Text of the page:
Dark, whose romanticized sensitive streak causes him to explain his name as “Dark, like the absence of light,” agrees to come along, where they pick up cute but shy Montgomery (Nathan Bexton, Go). At the goth-style eatery, complete with grey walls and black tableware, we meet a various assortment of trendy misfit teens. As Dark speaks at length about mortality, having had, as he incorrectly pronounces it, “a prenomination of death,” spunky Alyssa stumbles in, played by Jordan Ladd, who’d later appear in several solid horror flicks like Cabin Fever (2002), Satanic Panic (2019), and even one of the first victims in Tarantino’s Death Proof (2007). Montgomery asks if she’s supposed to be in “Thermonuclear Catastrophes Class.” She speaks at length about it being “Armageddon Day” according to a radical religious sect in Southern Cambodia.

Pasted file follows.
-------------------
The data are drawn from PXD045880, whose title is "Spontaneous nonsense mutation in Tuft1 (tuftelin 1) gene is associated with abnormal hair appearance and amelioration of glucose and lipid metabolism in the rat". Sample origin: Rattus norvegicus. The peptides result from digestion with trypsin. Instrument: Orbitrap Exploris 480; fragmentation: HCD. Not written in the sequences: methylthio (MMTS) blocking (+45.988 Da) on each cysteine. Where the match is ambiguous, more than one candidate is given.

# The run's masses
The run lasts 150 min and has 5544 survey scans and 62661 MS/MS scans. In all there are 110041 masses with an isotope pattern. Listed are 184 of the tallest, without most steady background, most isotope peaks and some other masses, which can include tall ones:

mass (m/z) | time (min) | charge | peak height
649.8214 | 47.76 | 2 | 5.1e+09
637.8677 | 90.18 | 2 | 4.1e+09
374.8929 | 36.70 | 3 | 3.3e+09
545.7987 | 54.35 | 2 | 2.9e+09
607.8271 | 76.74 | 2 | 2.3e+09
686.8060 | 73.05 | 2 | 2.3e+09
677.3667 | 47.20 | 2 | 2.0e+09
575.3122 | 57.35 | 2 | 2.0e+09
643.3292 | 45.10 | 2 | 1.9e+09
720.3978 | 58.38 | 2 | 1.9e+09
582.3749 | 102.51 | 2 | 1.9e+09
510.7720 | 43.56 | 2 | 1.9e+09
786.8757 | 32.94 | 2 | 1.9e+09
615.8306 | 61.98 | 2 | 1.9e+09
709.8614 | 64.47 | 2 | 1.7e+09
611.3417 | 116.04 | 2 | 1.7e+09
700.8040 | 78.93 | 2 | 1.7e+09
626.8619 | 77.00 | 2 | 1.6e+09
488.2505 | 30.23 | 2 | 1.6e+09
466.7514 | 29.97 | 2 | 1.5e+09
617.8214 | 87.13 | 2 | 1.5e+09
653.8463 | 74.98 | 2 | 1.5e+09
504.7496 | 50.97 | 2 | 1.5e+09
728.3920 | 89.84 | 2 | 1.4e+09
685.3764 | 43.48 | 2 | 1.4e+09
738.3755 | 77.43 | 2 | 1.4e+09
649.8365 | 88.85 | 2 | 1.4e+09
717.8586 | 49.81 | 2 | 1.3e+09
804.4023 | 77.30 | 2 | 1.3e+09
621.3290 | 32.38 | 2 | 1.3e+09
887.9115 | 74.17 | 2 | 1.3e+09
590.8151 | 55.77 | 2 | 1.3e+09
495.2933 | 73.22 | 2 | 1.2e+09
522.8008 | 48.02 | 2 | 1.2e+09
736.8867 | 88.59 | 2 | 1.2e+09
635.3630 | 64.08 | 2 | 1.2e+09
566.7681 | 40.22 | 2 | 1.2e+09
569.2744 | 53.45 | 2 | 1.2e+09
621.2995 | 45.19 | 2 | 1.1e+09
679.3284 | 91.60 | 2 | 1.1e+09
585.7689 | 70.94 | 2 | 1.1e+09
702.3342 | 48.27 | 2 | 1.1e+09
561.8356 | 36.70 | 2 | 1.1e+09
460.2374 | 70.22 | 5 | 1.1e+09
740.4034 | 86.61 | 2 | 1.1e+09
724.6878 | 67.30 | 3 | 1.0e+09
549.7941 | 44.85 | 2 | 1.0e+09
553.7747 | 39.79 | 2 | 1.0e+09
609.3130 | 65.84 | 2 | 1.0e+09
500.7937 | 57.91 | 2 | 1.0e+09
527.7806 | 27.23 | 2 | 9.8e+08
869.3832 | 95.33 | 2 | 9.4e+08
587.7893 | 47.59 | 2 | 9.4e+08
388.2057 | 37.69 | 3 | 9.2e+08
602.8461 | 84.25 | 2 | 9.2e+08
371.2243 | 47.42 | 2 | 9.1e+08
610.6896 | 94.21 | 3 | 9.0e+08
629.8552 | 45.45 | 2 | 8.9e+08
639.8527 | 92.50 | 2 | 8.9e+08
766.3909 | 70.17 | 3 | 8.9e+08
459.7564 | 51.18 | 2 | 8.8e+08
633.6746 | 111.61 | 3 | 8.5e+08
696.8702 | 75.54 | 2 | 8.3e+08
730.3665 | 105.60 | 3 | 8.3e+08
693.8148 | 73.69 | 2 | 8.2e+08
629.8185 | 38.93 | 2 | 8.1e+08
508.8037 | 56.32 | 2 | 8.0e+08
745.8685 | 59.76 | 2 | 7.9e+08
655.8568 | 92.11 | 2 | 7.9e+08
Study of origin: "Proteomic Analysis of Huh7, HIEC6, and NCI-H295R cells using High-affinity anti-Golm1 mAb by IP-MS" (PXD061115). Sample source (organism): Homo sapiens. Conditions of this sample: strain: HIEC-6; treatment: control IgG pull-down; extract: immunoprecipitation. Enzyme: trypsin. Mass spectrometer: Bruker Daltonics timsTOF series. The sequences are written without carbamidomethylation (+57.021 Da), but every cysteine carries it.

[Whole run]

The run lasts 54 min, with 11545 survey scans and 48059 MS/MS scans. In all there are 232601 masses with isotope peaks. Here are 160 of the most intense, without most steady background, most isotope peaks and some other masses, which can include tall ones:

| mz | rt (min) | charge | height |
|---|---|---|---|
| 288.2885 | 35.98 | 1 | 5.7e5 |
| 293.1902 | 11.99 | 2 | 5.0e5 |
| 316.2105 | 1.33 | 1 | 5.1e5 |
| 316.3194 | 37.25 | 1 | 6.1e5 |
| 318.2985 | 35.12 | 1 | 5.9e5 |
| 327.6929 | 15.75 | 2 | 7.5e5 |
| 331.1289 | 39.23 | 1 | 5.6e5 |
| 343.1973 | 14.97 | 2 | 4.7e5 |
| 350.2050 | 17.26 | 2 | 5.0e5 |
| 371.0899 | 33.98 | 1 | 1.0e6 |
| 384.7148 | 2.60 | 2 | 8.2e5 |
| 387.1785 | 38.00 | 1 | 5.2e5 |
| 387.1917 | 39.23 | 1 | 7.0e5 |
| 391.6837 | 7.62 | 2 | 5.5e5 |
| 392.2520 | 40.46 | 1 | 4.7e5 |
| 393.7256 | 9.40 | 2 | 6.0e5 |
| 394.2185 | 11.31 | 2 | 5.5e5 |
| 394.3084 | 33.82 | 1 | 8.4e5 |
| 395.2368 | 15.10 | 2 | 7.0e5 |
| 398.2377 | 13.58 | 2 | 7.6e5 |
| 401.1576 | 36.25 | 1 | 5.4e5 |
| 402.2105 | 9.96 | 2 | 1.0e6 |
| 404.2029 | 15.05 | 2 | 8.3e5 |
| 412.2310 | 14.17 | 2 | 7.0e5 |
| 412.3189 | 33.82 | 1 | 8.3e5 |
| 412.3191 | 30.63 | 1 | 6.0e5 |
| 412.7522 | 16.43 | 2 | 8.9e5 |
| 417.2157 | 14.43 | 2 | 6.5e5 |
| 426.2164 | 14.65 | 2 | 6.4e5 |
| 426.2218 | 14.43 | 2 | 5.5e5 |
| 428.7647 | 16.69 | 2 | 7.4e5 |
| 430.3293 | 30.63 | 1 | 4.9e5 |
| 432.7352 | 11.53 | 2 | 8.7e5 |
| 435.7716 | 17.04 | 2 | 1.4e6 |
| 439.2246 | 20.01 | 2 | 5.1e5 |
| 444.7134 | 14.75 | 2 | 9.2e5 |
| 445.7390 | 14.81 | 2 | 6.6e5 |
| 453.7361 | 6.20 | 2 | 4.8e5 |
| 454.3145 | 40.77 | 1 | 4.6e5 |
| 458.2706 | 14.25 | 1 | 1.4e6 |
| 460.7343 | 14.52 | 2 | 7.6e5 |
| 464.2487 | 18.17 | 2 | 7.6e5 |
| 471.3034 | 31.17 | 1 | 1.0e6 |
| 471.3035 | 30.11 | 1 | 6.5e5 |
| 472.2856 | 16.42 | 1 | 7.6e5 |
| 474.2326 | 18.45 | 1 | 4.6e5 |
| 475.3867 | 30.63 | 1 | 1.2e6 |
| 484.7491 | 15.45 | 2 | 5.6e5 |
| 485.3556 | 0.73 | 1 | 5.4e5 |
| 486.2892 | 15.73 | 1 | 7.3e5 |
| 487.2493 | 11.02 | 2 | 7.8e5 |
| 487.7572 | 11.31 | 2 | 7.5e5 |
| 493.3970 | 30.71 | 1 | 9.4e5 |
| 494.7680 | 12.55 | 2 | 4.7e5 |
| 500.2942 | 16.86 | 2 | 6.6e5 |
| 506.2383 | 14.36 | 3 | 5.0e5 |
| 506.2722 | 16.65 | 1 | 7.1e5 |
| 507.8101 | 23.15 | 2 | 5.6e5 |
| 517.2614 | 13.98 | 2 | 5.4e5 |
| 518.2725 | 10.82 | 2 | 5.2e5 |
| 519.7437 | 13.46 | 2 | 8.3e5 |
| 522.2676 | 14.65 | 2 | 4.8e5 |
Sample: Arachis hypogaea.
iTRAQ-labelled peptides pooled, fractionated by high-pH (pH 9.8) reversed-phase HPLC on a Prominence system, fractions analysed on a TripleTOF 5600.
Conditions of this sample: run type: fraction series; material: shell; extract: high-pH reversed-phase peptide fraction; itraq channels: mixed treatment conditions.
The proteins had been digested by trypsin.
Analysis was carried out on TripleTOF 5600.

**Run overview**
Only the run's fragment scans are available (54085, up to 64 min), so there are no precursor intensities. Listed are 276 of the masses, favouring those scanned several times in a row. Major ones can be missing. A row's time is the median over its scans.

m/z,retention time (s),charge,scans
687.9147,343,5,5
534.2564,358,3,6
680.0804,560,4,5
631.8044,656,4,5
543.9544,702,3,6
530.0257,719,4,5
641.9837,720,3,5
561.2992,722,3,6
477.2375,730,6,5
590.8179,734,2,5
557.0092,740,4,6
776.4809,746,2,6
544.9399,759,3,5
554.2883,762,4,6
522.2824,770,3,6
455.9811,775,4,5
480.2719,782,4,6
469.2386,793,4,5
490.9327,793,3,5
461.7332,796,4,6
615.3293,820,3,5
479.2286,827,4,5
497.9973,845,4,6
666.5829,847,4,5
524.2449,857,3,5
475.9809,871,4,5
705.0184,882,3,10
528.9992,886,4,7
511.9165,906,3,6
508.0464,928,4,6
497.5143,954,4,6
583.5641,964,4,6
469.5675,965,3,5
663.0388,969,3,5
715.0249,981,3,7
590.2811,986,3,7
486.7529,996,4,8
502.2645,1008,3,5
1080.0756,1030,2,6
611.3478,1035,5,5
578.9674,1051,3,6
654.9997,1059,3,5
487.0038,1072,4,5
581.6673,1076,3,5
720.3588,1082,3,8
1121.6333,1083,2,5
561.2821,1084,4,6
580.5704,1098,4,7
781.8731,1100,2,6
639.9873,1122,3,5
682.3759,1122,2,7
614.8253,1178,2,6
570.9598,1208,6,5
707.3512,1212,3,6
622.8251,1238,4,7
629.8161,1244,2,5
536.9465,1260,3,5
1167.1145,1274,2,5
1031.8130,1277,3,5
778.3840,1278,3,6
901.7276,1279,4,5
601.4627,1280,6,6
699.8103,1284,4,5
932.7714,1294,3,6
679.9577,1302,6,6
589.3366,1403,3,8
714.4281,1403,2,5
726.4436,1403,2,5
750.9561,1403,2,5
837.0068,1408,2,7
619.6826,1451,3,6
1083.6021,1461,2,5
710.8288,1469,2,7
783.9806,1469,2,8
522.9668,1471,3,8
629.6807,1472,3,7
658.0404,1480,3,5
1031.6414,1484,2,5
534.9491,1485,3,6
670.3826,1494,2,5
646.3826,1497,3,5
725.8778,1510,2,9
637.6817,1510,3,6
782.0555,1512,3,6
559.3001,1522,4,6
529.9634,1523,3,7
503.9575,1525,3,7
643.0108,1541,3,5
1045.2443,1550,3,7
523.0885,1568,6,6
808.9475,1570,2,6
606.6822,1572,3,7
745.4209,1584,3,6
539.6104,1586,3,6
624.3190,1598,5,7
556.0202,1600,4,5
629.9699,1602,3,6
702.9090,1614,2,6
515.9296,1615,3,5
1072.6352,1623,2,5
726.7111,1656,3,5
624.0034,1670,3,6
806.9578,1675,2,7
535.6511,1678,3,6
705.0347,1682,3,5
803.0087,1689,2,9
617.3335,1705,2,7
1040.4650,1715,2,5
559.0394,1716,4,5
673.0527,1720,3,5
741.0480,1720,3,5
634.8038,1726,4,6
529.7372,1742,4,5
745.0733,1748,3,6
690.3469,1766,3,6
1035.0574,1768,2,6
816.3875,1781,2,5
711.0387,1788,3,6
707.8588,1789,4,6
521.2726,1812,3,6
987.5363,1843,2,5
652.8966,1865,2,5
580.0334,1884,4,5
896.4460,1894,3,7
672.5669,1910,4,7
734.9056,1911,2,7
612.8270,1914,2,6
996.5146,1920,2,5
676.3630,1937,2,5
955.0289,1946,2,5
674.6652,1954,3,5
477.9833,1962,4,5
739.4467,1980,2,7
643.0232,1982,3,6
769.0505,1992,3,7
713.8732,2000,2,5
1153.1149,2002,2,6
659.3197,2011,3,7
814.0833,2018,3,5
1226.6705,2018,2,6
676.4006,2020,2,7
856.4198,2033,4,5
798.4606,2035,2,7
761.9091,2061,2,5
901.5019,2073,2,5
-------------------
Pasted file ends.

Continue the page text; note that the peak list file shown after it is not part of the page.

At a nearby table, three ladies, including the brainy Dingbat (Christina Applegate, wrapping up her long-running stint on Married...with Children and whose had a very resilient career) and the sweet Egg (actress turned novelist Sarah Lassez, "Psychic Junkie") get ready to “scarf.” They ravenously attack a delicious-looking piece of cake and then discuss whether they’ll be purging it later. Ah, bulimia humor. Applegate is quite funny, saying she promised her mom she wouldn’t for a week. At the other table, Mel wants to burn off her calories by rollerblading while Lucifer figures she can do a bunch of speed and not eat for 3 days. Is it just me, or do these kids really have their act together in the most horribly unhealthy ways possible? Dark isn’t interested unless it involves sad music and dark eye makeup, stating he’d “rather have my ball hairs burned off with an acetylene torch.”